One month after Sept. 11, it's a whole new environment
Back in the pre-Sept. 11 era, or roughly a lifetime ago, when the word terrorism cropped up during discussions of environmental issues, it always seemed slightly out of context, an act of appropriation. Vandalism committed in the name of the environment (against SUVs, genetically engineered crops, sprawling housing developments) became eco-terrorism. Some environmentalists co-opted the word right back, and deliberate environmental degradation and destruction became terrorism as well. But the word was always more a barometer of rhetorical excess than an adequate characterization of either militant greens or their worst enemies.
Now, of course, the word terrorism is cropping up everywhere, and it is nowhere out of context. Real terror, as well as our national response to it, suddenly has everything to do with everything, and the environment is no exception. There are the immediate concerns (is the air in lower Manhattan safe to breathe?); the mid-range uncertainties (can New York rebuild in a way that minimizes congestion and sprawl?); and the long-term impact (how will national political agendas and alliances shift as a result of the attacks?). In all these and other, unforeseen, ways, the environmental movement will be shaped by — and, hopefully, help shape — national and international response to the events of Sept. 11.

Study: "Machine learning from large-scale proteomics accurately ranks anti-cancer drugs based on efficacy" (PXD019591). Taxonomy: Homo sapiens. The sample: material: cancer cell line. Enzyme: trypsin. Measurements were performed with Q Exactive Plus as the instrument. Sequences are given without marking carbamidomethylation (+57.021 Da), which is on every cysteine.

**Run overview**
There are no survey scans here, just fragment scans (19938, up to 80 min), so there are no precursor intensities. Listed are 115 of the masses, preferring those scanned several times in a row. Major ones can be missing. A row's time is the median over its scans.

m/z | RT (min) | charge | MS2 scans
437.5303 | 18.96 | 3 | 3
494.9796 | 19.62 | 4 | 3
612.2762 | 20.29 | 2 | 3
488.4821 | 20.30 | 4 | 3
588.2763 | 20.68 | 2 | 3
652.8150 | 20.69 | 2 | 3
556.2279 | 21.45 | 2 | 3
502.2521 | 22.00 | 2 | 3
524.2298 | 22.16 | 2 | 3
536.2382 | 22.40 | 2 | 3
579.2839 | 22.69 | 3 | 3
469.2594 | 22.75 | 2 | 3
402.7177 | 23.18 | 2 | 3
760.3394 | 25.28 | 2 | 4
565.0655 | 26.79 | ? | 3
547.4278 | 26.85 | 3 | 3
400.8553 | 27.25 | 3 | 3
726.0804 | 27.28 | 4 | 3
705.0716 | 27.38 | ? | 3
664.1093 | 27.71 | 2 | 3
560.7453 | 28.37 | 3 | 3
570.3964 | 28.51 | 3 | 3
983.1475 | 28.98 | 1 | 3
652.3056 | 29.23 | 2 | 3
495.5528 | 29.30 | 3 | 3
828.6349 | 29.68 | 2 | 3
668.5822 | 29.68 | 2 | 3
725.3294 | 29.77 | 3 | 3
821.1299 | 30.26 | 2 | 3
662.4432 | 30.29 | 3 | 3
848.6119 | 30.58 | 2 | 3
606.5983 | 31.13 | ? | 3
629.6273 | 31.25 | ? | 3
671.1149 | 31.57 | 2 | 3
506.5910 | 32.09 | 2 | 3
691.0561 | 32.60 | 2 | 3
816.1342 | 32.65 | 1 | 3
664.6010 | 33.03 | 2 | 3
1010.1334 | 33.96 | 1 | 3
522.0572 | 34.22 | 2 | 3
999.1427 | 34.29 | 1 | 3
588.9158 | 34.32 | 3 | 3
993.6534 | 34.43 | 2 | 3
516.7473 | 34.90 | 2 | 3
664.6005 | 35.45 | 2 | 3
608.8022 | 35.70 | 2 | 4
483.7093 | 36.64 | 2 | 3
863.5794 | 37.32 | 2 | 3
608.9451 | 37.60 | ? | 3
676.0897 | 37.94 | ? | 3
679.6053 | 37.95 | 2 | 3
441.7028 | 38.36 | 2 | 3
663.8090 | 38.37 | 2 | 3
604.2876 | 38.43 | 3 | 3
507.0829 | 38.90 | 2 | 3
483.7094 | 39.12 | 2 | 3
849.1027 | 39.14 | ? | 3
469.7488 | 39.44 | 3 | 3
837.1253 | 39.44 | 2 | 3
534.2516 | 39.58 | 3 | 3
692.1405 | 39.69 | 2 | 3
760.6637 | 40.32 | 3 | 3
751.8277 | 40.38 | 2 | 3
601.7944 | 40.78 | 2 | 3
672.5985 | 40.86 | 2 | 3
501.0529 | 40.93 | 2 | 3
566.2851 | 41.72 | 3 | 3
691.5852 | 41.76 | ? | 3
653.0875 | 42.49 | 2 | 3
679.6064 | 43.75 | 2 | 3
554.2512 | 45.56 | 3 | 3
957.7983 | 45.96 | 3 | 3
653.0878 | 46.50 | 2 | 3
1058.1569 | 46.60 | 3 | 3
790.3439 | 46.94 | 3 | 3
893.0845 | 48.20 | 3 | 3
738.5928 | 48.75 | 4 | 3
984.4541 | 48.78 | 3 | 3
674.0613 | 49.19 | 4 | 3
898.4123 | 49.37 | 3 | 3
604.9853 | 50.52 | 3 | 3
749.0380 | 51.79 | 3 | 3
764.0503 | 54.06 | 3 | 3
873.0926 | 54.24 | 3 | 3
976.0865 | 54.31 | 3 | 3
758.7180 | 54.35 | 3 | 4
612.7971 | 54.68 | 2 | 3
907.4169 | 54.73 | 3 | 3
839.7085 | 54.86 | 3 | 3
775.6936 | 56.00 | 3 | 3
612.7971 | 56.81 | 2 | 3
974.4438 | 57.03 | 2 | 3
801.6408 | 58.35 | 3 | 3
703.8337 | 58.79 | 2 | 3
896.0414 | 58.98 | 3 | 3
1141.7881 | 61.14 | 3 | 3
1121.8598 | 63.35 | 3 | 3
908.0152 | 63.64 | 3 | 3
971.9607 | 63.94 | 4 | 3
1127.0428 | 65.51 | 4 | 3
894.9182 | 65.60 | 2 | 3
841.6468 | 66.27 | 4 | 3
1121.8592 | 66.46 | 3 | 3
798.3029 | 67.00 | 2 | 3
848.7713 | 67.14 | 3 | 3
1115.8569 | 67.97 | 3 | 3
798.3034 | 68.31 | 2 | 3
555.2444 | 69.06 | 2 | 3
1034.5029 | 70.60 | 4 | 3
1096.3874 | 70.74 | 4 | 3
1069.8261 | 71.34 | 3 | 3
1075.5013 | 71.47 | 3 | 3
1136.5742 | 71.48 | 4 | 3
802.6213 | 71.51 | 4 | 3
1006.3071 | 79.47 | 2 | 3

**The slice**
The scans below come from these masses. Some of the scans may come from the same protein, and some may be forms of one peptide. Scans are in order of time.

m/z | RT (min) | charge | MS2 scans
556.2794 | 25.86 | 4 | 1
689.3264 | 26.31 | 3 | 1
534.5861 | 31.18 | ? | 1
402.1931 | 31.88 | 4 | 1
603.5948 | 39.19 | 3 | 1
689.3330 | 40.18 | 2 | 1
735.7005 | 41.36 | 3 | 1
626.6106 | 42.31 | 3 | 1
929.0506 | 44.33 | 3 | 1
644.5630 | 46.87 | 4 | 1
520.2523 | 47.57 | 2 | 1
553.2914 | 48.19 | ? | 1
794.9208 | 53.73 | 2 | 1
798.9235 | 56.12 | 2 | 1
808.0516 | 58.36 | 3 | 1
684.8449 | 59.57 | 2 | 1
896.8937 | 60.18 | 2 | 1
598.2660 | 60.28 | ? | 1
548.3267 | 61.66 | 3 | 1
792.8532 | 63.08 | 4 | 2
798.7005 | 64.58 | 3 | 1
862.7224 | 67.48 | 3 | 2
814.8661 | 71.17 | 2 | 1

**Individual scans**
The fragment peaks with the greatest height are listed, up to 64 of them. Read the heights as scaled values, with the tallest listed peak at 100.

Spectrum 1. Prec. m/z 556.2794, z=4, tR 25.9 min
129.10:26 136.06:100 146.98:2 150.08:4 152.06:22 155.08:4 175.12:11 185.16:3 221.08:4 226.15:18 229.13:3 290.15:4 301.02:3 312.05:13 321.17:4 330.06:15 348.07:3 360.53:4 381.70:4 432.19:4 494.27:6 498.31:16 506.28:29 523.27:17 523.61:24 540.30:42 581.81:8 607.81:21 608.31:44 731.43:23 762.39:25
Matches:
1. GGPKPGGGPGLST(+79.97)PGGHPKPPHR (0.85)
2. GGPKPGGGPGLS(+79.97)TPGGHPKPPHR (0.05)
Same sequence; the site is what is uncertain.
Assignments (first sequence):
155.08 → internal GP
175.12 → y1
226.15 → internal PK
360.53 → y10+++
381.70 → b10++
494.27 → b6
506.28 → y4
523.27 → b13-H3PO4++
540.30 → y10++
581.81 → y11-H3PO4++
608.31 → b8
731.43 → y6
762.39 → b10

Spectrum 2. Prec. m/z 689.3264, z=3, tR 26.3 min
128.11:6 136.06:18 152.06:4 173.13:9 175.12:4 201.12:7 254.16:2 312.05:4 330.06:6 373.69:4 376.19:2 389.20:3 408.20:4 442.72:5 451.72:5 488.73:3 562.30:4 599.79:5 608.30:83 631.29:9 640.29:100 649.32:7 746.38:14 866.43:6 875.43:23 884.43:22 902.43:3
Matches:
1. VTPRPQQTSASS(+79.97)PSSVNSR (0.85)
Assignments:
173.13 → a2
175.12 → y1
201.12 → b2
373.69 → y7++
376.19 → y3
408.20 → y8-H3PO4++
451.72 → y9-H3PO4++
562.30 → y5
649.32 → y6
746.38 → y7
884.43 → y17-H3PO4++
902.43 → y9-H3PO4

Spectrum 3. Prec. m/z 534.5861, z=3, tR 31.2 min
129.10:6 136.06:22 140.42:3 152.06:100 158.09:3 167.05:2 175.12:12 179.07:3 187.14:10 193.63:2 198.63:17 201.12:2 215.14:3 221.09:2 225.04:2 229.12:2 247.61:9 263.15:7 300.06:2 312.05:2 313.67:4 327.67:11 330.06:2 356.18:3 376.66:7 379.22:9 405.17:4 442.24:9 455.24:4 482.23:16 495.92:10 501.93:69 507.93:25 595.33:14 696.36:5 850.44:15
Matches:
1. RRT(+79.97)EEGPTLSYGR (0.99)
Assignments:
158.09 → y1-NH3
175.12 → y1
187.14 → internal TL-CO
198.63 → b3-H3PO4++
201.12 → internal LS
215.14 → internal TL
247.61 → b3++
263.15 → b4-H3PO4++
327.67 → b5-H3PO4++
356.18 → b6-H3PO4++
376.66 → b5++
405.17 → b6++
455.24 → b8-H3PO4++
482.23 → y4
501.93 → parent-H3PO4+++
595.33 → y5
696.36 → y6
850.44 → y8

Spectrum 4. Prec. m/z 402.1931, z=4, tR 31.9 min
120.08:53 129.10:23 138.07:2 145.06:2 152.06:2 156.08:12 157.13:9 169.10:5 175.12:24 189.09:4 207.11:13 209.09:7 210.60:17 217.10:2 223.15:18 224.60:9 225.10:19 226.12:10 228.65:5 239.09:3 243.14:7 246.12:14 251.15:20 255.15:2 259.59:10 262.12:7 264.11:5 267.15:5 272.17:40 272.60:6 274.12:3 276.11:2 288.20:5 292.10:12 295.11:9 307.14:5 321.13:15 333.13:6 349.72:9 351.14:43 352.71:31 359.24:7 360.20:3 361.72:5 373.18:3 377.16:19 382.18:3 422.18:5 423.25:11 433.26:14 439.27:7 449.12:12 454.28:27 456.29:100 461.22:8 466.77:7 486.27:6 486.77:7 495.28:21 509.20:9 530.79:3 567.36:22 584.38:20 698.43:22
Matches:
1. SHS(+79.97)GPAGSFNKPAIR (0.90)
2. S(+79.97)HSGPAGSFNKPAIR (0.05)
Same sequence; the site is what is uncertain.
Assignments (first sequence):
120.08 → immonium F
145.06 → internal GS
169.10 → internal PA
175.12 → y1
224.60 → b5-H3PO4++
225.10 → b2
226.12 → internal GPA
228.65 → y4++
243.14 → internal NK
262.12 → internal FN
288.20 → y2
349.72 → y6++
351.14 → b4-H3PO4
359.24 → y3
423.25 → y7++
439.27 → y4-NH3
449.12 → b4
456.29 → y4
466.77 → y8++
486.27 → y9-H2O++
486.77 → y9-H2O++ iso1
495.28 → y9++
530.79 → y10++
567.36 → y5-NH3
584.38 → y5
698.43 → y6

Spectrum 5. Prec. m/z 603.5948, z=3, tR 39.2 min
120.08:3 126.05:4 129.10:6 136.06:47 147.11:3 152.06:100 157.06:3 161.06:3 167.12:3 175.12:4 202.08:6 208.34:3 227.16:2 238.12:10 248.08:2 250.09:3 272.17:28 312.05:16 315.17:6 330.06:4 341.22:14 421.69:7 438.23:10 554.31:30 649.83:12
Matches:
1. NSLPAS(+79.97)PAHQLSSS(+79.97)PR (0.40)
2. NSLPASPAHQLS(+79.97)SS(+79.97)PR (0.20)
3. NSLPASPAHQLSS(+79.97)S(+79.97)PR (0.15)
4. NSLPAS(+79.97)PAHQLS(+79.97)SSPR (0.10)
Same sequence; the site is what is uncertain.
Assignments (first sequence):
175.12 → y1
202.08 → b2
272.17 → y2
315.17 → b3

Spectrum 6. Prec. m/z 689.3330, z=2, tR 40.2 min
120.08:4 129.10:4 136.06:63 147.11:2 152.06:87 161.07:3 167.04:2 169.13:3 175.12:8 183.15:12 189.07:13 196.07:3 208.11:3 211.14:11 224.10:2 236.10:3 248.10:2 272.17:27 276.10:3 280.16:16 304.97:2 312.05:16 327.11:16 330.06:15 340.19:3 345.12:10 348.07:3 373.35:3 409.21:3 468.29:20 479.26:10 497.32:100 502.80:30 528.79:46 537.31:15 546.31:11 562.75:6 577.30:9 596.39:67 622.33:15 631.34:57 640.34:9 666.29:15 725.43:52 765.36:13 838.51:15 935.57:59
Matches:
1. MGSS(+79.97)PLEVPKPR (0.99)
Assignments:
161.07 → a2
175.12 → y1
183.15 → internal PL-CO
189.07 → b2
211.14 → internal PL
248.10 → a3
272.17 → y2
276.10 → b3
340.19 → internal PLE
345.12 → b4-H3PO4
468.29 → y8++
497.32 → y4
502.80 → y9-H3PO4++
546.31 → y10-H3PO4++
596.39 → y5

In this special issue of Grist, environmental writers and activists begin to consider the future of environmentalism.
- Keith Schneider, a former national correspondent for the New York Times, talks with environmental opinion-shapers who believe the progressive movement can seize the day.
Environmental thinker Wendell Berry issues a post-Sept. 11 manifesto to environmentalists.
Ed Marston, the dean of Western environmental journalism, speculates about the future of Western land management in an era of recession, war, and a distracted Washington, D.C.
Writer Seth Zuckerman revisits the principles of ecology to make sense of terrorism and counter-terrorism.
Vermont activist Elizabeth Sawin turns to mitochondria to sustain hope in humanity.
Grist Contributing Editor Kathryn Schulz describes the new environmental movement she’d like to join.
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